strace of io_uring events?

Jens Axboe axboe at
Tue Jul 21 19:48:06 UTC 2020

On 7/21/20 1:44 PM, Andy Lutomirski wrote:
> On Tue, Jul 21, 2020 at 11:39 AM Jens Axboe <axboe at> wrote:
>> On 7/21/20 11:44 AM, Andy Lutomirski wrote:
>>> On Tue, Jul 21, 2020 at 10:30 AM Jens Axboe <axboe at> wrote:
>>>> On 7/21/20 11:23 AM, Andy Lutomirski wrote:
>>>>> On Tue, Jul 21, 2020 at 8:31 AM Jens Axboe <axboe at> wrote:
>>>>>> On 7/21/20 9:27 AM, Andy Lutomirski wrote:
>>>>>>> On Fri, Jul 17, 2020 at 1:02 AM Stefano Garzarella <sgarzare at> wrote:
>>>>>>>> On Thu, Jul 16, 2020 at 08:12:35AM -0700, Kees Cook wrote:
>>>>>>>>> On Thu, Jul 16, 2020 at 03:14:04PM +0200, Stefano Garzarella wrote:
>>>>>>>>> access (IIUC) is possible without actually calling any of the io_uring
>>>>>>>>> syscalls. Is that correct? A process would receive an fd (via SCM_RIGHTS,
>>>>>>>>> pidfd_getfd, or soon seccomp addfd), and then call mmap() on it to gain
>>>>>>>>> access to the SQ and CQ, and off it goes? (The only glitch I see is
>>>>>>>>> waking up the worker thread?)
>>>>>>>> It is true only if the io_uring istance is created with SQPOLL flag (not the
>>>>>>>> default behaviour and it requires CAP_SYS_ADMIN). In this case the
>>>>>>>> kthread is created and you can also set an higher idle time for it, so
>>>>>>>> also the waking up syscall can be avoided.
>>>>>>> I stared at the io_uring code for a while, and I'm wondering if we're
>>>>>>> approaching this the wrong way. It seems to me that most of the
>>>>>>> complications here come from the fact that io_uring SQEs don't clearly
>>>>>>> belong to any particular security principle.  (We have struct creds,
>>>>>>> but we don't really have a task or mm.)  But I'm also not convinced
>>>>>>> that io_uring actually supports cross-mm submission except by accident
>>>>>>> -- as it stands, unless a user is very careful to only submit SQEs
>>>>>>> that don't use user pointers, the results will be unpredictable.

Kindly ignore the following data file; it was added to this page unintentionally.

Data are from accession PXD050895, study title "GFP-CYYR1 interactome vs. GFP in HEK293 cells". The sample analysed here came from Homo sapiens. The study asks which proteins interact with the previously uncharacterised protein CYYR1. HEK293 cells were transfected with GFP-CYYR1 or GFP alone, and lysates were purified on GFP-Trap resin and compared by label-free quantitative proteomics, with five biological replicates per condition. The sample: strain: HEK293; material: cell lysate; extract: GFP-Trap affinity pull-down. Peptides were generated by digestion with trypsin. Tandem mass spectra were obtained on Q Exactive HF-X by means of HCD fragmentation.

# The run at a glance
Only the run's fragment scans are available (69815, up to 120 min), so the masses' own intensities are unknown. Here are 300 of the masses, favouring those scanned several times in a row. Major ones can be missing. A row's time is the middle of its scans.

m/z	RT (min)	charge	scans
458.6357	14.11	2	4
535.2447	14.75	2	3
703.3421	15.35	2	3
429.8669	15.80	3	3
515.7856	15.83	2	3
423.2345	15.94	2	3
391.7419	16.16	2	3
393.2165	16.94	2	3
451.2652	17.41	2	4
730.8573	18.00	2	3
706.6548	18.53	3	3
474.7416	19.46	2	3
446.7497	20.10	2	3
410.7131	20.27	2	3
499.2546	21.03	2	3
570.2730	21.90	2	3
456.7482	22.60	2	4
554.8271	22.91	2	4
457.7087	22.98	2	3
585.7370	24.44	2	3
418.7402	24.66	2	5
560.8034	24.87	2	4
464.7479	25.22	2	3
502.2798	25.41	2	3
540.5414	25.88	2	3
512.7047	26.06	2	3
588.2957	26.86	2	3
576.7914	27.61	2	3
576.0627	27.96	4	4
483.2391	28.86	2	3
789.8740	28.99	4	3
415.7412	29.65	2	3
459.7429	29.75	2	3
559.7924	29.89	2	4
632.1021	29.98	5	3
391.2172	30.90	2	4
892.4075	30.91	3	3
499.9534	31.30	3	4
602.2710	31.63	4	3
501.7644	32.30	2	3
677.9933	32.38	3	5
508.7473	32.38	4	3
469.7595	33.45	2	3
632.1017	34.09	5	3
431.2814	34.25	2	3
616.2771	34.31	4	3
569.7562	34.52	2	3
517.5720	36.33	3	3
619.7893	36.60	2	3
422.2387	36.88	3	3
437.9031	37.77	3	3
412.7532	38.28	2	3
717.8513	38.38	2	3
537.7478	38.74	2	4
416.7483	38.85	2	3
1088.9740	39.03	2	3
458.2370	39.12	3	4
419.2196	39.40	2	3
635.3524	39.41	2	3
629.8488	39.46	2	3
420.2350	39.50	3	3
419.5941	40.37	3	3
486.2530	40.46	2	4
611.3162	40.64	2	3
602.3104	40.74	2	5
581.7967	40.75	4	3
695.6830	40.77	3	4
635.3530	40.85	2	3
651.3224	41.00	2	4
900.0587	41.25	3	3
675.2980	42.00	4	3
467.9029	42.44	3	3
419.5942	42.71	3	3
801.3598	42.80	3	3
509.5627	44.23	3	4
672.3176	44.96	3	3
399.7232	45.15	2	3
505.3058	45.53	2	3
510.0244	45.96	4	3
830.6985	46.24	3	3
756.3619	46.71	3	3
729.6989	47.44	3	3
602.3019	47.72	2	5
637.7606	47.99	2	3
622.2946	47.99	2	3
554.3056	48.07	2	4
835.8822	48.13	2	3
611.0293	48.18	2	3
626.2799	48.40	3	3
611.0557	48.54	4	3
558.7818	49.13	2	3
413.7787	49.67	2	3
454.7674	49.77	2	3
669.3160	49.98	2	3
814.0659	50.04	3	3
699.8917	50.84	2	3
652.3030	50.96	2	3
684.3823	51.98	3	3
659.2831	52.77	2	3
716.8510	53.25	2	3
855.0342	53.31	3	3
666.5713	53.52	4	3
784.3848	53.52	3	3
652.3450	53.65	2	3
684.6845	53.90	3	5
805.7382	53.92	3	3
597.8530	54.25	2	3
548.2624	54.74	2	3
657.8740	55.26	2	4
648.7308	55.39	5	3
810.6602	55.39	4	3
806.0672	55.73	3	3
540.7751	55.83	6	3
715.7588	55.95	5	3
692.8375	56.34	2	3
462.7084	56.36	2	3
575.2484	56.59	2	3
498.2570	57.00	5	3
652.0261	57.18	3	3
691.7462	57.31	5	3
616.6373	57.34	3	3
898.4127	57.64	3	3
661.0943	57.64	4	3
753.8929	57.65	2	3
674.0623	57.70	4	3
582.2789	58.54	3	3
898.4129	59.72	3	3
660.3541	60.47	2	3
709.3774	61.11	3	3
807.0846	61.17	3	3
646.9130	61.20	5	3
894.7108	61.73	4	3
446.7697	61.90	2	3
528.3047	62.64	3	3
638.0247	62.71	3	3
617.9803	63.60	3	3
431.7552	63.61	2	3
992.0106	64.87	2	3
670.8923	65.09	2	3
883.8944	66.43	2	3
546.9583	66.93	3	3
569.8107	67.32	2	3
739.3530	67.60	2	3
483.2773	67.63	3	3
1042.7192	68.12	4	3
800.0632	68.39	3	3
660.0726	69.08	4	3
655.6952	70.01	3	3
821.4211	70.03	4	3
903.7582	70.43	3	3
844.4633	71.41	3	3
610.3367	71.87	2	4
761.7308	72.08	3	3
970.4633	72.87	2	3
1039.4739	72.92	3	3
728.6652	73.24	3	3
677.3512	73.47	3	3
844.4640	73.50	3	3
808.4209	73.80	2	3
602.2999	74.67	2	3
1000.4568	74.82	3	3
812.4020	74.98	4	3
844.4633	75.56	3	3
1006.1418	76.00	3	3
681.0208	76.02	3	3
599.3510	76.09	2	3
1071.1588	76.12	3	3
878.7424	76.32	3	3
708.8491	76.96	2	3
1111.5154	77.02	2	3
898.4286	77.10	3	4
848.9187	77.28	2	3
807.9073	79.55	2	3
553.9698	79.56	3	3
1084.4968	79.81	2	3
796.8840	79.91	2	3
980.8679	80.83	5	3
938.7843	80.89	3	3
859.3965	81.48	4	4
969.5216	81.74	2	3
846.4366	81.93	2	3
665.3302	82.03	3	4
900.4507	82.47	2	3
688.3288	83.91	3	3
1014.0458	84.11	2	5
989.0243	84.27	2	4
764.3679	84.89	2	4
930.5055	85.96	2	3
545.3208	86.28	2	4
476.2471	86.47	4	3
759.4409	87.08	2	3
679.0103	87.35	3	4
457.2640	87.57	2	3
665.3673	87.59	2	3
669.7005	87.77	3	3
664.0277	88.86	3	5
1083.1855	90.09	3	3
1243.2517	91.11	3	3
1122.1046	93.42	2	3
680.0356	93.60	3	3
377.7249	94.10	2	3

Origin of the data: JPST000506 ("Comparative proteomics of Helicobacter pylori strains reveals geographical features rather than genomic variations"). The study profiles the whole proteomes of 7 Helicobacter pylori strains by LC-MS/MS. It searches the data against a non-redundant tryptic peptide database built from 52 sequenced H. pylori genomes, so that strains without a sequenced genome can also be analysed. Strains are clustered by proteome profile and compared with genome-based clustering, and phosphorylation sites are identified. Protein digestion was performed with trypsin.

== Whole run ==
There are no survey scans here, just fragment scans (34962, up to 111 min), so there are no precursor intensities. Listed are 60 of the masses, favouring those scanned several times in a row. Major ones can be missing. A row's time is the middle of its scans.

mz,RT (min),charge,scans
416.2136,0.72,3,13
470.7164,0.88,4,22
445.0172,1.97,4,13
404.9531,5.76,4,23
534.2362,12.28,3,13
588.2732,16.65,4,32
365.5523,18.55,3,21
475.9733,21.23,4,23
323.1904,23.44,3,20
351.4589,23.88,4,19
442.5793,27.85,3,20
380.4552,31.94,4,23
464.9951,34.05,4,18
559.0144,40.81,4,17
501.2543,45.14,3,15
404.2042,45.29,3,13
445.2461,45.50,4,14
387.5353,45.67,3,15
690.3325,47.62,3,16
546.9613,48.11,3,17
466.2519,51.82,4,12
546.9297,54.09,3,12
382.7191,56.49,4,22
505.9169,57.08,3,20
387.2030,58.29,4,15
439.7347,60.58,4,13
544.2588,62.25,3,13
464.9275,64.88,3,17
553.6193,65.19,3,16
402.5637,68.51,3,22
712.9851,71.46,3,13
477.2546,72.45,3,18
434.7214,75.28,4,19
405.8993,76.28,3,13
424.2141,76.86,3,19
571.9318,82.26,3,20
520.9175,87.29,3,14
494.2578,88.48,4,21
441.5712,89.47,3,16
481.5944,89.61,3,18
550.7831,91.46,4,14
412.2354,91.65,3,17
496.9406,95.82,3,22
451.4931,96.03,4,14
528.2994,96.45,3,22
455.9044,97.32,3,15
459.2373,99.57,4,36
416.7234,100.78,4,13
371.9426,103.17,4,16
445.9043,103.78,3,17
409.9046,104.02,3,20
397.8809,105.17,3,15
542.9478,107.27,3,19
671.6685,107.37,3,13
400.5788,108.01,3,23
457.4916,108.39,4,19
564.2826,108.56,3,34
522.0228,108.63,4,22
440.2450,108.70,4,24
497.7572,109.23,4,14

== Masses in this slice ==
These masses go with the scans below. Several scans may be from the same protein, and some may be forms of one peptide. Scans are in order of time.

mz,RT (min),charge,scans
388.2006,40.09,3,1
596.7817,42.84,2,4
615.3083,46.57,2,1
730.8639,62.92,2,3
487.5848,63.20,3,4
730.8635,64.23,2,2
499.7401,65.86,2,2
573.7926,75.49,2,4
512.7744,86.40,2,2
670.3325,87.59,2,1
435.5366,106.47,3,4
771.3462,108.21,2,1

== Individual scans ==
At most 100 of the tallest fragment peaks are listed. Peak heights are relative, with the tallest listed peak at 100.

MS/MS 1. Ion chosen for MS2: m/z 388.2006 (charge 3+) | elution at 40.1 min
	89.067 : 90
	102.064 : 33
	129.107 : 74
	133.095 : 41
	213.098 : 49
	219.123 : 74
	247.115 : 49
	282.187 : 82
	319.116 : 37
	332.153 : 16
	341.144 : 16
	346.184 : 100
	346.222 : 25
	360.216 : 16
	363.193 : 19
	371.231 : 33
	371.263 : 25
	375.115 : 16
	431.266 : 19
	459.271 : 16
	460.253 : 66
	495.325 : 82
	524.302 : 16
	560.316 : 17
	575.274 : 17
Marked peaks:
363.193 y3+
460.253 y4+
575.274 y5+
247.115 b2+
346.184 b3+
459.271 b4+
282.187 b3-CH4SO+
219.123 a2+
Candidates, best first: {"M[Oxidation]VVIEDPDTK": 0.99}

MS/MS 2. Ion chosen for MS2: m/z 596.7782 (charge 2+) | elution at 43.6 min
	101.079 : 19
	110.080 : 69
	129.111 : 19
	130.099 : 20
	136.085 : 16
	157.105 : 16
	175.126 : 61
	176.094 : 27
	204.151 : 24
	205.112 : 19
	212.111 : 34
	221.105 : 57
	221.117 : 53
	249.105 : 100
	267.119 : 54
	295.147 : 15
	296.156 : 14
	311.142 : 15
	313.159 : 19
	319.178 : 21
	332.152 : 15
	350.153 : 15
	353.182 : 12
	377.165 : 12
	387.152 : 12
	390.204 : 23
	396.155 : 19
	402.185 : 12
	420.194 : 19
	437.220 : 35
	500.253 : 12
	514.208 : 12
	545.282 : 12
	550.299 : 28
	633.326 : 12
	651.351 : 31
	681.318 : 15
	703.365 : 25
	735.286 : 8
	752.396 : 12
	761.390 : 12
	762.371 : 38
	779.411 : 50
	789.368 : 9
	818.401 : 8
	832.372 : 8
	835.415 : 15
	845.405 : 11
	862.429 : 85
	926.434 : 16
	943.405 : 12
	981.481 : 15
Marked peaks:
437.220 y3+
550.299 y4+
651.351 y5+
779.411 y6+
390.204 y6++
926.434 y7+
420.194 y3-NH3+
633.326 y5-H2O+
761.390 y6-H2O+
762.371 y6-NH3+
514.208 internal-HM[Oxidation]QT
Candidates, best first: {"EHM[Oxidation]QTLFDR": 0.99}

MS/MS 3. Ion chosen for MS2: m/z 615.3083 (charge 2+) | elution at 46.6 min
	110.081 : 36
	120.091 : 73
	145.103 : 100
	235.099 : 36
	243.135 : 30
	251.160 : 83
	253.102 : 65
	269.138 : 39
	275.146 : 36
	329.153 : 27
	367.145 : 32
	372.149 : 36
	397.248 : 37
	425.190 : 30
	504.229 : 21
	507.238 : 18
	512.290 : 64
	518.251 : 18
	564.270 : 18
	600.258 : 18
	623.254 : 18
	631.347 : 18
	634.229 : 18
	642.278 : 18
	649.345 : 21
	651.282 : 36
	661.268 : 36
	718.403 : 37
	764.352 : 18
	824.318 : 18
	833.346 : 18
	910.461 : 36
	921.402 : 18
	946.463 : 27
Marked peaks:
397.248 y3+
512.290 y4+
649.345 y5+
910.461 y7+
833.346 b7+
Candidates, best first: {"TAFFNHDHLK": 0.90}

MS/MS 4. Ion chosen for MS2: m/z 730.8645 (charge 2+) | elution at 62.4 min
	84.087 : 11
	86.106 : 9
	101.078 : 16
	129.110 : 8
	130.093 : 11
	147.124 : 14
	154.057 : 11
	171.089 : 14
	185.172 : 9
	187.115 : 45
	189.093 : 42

>>>>>> How so?
>>>>> Unless I've missed something, either current->mm or sqo_mm will be
>>>>> used depending on which thread ends up doing the IO.  (And there might
>>>>> be similar issues with threads.)  Having the user memory references
>>>>> end up somewhere that is an implementation detail seems suboptimal.
>>>> current->mm is always used from the entering task - obviously if done
>>>> synchronously, but also if it needs to go async. The only exception is a
>>>> setup with SQPOLL, in which case ctx->sqo_mm is the task that set up the
>>>> ring. SQPOLL requires root privileges to setup, and there's no task
>>>> entering the io_uring at all necessarily. It'll just submit sqes with
>>>> the credentials that are registered with the ring.
>>> Really?  I admit I haven't fully followed how the code works, but it
>>> looks like anything that goes through the io_queue_async_work() path
>>> will use sqo_mm, and can't most requests that end up blocking end up
>>> there?  It looks like, even if SQPOLL is not set, the mm used will
>>> depend on whether the request ends up blocking and thus getting queued
>>> for later completion.
>>> Or does some magic I missed make this a nonissue.
>> No, you are wrong. The logic works as I described it.
> Can you enlighten me?  I don't see any iov_iter_get_pages() calls or
> equivalents.  If an IO is punted, how does the data end up in the
> io_uring_enter() caller's mm?

If the SQE needs to be punted to an io-wq worker, then
io_prep_async_work() is ultimately called before it's queued with the
io-wq worker. That grabs anything we need to successfully process this
request, user access and all. io-wq then assumes the right "context" to
performn that request. As the async punt is always done on behalf of the
task that is submitting the IO (via io_uring_enter()), that is the
context that we grab and use for that particular request.

You keep looking at ctx->sqo_mm, and I've told you several times that
it's only related to the SQPOLL thread. If you don't use SQPOLL, no
request will ever use it.

Jens Axboe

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